The Sweetness of Life(8)

By: Kathryn Andrews

My jaw tightens.

I stride toward her, and her eyes widen. Usually, I tower over girls, but she’s already kind of tall, and in those shoes, any level of intimidation I might have held with my size is nonexistent. “You know, you have a lot of nerve coming in here and talking to me like this.” I lean down to get in her face, and her eyes drop to my mouth a split second before mine drop to hers. Her lips are parted as she breathes heavily.

“Trust me, coming here wasn’t my idea at all.” She leans a little closer, leaving us only inches apart, and I’m hit with the sweet scent of honey and vanilla. “I would have never picked this winery.” She about hisses the words at me.

What the fuck?

Her words are like a slap to the face, and unconsciously, I take a step back. Her chest is rising and falling at a rapid rate, and her skin flushes pink. Pink turns to red. All I see is red. I love this winery more than this girl will ever understand, and I’m officially done with this conversation.

Regret slips across her face and then it disappears. She drops her gaze to the floor and then locks it back on me with renewed defiance. A piece of her hair slips over her shoulder, and I hate that I notice it.

Breaking the stare down between us, I turn to Michelle. Her eyes are narrowed at Shelby, her lips are pinched together, and she looks madder than a wet hen.

“Michelle.” She shifts her attention to me, and her expression softens. “Will you please show Ms. Leigh to her accommodations? We’re done here.” She nods and slides a hot tea and an ice pack across the counter. Without another glance in Shelby or Kyle’s direction, I pick up the items, and walk out, leaving the football on the bar.

How in the hell did I get myself into this situation? Any sliver of hope I was feeling disintegrates, and the wind feels completely knocked out of me.

A chef they said.

A journalist I thought.

A critic . . . never.

I settle into my desk chair and press the ice pack over the throbbing spot. God, I hate these headaches. I never thought I’d hate anything or anyone as much as them, but after seeing her again, I may be wrong.

What am I going to do with her here for two weeks? Two. Weeks. That’s how long the magazine expects her to spend here while she’s cooking in one of our kitchens. “Photos. Lots of photos,” they said. Damn it. I’m going to have to be in those photos with her.

Part of me wonders if I would have agreed to the assignment if I had known she was the one they were sending, but reality is Wolff Winery needs the exposure. Our assignment is to work together to come up with delicious, easy, Southern farm-to-table food pairings to go with my wines. She’s to work the farm, learn all about us, and a crew from the magazine will be following and documenting it all. At the end, she will be the one who writes the featured article.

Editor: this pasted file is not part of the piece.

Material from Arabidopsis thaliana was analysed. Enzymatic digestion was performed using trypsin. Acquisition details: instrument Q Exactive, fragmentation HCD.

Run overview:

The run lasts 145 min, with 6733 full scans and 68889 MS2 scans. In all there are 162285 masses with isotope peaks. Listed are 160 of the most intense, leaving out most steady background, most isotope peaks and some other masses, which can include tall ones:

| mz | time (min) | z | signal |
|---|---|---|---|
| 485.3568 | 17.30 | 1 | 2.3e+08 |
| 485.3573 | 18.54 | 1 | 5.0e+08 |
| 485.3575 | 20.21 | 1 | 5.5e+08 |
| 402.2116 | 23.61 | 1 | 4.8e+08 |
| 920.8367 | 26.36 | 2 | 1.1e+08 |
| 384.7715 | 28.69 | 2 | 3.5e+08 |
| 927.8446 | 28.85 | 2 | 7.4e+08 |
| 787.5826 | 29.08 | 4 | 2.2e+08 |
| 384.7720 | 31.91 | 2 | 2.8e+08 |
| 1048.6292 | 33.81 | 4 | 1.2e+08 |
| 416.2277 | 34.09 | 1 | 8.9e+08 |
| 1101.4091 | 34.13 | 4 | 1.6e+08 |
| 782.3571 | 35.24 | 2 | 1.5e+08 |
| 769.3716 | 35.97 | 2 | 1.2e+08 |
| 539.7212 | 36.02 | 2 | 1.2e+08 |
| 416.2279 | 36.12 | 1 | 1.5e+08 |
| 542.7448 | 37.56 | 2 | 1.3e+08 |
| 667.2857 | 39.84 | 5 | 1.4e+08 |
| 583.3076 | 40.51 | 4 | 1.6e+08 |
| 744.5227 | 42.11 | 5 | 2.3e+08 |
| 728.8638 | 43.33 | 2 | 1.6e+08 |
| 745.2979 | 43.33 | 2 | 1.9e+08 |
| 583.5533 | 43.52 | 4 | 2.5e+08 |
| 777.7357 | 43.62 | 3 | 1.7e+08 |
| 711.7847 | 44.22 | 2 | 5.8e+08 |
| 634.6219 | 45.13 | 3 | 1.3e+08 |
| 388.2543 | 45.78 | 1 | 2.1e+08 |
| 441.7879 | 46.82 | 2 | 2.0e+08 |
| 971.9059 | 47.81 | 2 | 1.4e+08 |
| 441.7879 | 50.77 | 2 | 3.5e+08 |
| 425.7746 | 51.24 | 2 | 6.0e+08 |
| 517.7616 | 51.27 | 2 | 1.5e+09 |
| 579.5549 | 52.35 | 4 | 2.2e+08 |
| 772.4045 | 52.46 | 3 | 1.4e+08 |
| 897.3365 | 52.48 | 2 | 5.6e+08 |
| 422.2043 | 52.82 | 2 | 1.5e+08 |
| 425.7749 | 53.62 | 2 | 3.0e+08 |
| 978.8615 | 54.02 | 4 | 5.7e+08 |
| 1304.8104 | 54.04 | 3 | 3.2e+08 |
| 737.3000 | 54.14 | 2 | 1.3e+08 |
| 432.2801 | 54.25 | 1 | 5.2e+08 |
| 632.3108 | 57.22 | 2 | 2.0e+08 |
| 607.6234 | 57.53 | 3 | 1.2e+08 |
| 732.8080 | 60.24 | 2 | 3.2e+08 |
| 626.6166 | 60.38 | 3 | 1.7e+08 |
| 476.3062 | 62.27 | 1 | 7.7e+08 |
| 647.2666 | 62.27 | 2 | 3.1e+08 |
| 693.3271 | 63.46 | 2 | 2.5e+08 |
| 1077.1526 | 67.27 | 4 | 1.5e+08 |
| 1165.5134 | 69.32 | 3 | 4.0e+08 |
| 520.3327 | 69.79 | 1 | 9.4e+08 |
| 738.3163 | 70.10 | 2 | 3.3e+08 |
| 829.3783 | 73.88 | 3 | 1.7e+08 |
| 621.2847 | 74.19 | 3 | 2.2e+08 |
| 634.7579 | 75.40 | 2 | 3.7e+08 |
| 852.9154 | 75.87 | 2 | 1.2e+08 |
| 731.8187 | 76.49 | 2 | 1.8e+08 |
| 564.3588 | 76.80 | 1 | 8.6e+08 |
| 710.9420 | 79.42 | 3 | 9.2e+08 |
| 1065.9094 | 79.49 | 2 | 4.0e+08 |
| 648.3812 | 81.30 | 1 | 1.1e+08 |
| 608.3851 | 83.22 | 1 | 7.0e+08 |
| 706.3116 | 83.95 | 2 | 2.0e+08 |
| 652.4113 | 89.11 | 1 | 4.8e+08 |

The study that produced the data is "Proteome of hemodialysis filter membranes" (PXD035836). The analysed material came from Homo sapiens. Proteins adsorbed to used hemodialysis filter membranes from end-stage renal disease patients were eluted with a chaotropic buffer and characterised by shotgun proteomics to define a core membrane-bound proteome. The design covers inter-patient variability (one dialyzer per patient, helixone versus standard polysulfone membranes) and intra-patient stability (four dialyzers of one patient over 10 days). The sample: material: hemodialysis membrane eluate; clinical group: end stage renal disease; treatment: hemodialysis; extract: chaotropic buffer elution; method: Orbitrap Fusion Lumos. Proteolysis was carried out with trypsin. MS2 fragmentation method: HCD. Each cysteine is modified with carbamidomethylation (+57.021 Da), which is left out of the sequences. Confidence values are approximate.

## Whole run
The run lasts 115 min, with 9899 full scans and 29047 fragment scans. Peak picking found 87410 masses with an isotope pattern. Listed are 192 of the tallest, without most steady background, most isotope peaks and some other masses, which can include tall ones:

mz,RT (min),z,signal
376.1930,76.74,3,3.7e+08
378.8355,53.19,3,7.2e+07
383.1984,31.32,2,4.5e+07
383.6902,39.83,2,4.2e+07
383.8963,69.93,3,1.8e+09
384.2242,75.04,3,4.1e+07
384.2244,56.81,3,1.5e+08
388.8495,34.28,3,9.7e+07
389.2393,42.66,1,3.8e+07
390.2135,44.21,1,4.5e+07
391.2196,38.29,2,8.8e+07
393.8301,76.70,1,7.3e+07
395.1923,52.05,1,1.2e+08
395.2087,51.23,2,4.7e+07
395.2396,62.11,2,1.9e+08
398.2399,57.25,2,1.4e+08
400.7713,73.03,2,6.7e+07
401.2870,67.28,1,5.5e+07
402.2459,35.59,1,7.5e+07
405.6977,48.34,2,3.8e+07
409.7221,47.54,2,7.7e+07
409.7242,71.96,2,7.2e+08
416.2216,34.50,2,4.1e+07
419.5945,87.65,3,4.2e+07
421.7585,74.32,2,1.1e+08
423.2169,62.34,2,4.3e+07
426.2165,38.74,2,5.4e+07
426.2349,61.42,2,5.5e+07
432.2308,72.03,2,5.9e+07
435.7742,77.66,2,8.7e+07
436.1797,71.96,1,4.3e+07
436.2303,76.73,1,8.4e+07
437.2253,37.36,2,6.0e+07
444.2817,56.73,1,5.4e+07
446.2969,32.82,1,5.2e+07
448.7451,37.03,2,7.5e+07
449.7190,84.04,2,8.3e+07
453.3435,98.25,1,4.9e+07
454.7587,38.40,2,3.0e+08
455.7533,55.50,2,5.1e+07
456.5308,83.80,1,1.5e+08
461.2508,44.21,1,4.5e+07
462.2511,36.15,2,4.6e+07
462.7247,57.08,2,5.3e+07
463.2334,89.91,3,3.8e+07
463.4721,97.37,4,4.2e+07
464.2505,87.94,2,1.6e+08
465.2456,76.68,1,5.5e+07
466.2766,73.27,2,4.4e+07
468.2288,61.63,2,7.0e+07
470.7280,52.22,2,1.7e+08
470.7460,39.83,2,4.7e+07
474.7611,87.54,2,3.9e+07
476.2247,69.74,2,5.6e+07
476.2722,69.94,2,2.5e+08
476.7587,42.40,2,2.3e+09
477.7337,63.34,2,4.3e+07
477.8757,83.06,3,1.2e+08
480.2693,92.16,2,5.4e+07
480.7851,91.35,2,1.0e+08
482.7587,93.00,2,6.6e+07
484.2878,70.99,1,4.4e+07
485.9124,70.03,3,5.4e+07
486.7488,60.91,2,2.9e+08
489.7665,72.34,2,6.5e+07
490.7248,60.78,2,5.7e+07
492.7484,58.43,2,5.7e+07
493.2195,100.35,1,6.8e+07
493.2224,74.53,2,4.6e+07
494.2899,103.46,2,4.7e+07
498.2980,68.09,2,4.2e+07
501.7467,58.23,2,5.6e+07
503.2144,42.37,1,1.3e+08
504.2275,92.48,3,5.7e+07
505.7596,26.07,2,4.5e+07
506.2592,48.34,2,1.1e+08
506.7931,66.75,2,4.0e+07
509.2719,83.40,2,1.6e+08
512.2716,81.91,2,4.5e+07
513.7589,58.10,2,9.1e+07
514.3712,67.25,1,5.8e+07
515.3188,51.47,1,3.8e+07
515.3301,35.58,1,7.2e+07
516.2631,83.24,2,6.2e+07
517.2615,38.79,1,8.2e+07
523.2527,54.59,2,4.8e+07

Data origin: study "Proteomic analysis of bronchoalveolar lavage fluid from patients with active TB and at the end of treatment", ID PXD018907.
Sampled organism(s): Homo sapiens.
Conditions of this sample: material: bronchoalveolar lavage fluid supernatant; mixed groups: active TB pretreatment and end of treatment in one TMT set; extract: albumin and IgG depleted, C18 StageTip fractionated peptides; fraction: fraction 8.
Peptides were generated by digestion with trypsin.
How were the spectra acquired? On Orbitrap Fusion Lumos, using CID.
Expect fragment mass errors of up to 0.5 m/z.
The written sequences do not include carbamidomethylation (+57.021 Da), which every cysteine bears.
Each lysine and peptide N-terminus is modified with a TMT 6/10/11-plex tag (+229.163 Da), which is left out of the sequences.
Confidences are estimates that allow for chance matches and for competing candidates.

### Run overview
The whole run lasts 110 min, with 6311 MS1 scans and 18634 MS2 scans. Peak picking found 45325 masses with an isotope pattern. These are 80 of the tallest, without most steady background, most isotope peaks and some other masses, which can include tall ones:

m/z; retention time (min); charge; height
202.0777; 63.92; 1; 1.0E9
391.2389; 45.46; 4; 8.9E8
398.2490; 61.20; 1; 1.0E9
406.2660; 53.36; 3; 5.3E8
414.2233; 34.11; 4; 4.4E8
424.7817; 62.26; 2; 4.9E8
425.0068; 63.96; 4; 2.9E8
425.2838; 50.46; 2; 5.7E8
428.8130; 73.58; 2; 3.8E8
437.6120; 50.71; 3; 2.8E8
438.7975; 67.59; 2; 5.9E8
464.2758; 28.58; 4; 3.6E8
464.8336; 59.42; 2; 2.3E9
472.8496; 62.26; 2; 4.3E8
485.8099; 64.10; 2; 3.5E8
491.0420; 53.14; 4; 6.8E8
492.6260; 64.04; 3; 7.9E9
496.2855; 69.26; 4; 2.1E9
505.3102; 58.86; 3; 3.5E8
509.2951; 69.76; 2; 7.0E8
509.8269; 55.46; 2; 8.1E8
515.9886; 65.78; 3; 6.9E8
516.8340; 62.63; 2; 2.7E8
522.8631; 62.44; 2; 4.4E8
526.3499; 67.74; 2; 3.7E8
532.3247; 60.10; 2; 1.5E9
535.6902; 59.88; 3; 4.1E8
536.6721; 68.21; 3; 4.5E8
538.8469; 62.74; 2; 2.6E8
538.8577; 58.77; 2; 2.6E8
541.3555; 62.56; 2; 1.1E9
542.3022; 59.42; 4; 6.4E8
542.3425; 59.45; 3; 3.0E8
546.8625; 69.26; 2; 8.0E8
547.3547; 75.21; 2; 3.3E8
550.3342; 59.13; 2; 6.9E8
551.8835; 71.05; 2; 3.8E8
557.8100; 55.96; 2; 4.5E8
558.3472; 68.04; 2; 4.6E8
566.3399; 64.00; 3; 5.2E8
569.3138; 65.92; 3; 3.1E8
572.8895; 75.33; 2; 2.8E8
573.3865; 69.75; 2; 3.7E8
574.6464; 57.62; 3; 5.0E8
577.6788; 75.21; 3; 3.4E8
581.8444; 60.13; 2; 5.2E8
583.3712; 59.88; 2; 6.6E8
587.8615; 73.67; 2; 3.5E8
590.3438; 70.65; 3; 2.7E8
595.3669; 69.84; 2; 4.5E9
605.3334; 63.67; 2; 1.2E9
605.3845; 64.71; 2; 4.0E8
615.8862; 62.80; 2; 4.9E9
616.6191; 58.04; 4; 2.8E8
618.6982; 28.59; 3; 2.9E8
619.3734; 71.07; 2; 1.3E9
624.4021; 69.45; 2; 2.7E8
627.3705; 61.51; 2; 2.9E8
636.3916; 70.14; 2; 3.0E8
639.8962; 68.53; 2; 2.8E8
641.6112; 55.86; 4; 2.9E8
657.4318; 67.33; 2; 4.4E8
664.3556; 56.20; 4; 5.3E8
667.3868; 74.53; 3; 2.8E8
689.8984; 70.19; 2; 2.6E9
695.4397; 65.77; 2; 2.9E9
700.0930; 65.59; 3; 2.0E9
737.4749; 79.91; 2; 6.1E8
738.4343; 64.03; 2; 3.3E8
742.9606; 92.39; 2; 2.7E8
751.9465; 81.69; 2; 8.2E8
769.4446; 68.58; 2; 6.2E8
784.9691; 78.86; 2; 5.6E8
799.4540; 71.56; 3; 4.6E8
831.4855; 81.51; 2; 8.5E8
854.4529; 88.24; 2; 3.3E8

She’s to write the article.

Shit. Maybe I should have been a little nicer.

Maple Bacon Pecan Brittle

I hate him.

And I don’t hate anyone.

Watching him walk away without even so much as a nod goodbye causes every cell in my body to go up in flames. He’s dismissing me as if I’m not even here. I swear I’ve never met anyone so rude! He’s lucky I don’t take my very pointy-heeled shoe off and chuck it at his head . . . his gorgeous head. And that’s what makes this so much worse—I’ve also never met a guy as good-looking as he is.

When Zach walked into the room with the other guy, I was struck speechless. At the event, he was wearing a tuxedo, which can make anyone seem more appealing. Here on a regular Monday morning, he’s dressed down, wearing dark blue jeans that look worn and soft, a perfectly fitted gray T-shirt with the winery logo stamped across the front, a pair of trendy running shoes, and he was holding a football. In my haste and anxiety on the drive here, I’d briefly forgotten that he was a former football player, but everything about his tall, muscular build screams the part.

Closing my eyes, the excitement over being selected for this project falters and disappointment and embarrassment fill me. I’m so out of my element. I feel stupid even being here, and I don’t understand what it is about him that causes this extreme, visceral reaction in me. All it took was one look, and his expression shifted from playful with his friend to a scowl at me. Maybe I should have declined the project.


No, that’s ludicrous. I should not have. Aside from my father, he’s the only person who has ever made me feel like less than who I am, and I refuse to put up with that—job or no job. Squashing the unwanted feelings, I remind myself that this is my project. My. Project. I was chosen for this and I’m going to write a damn good article.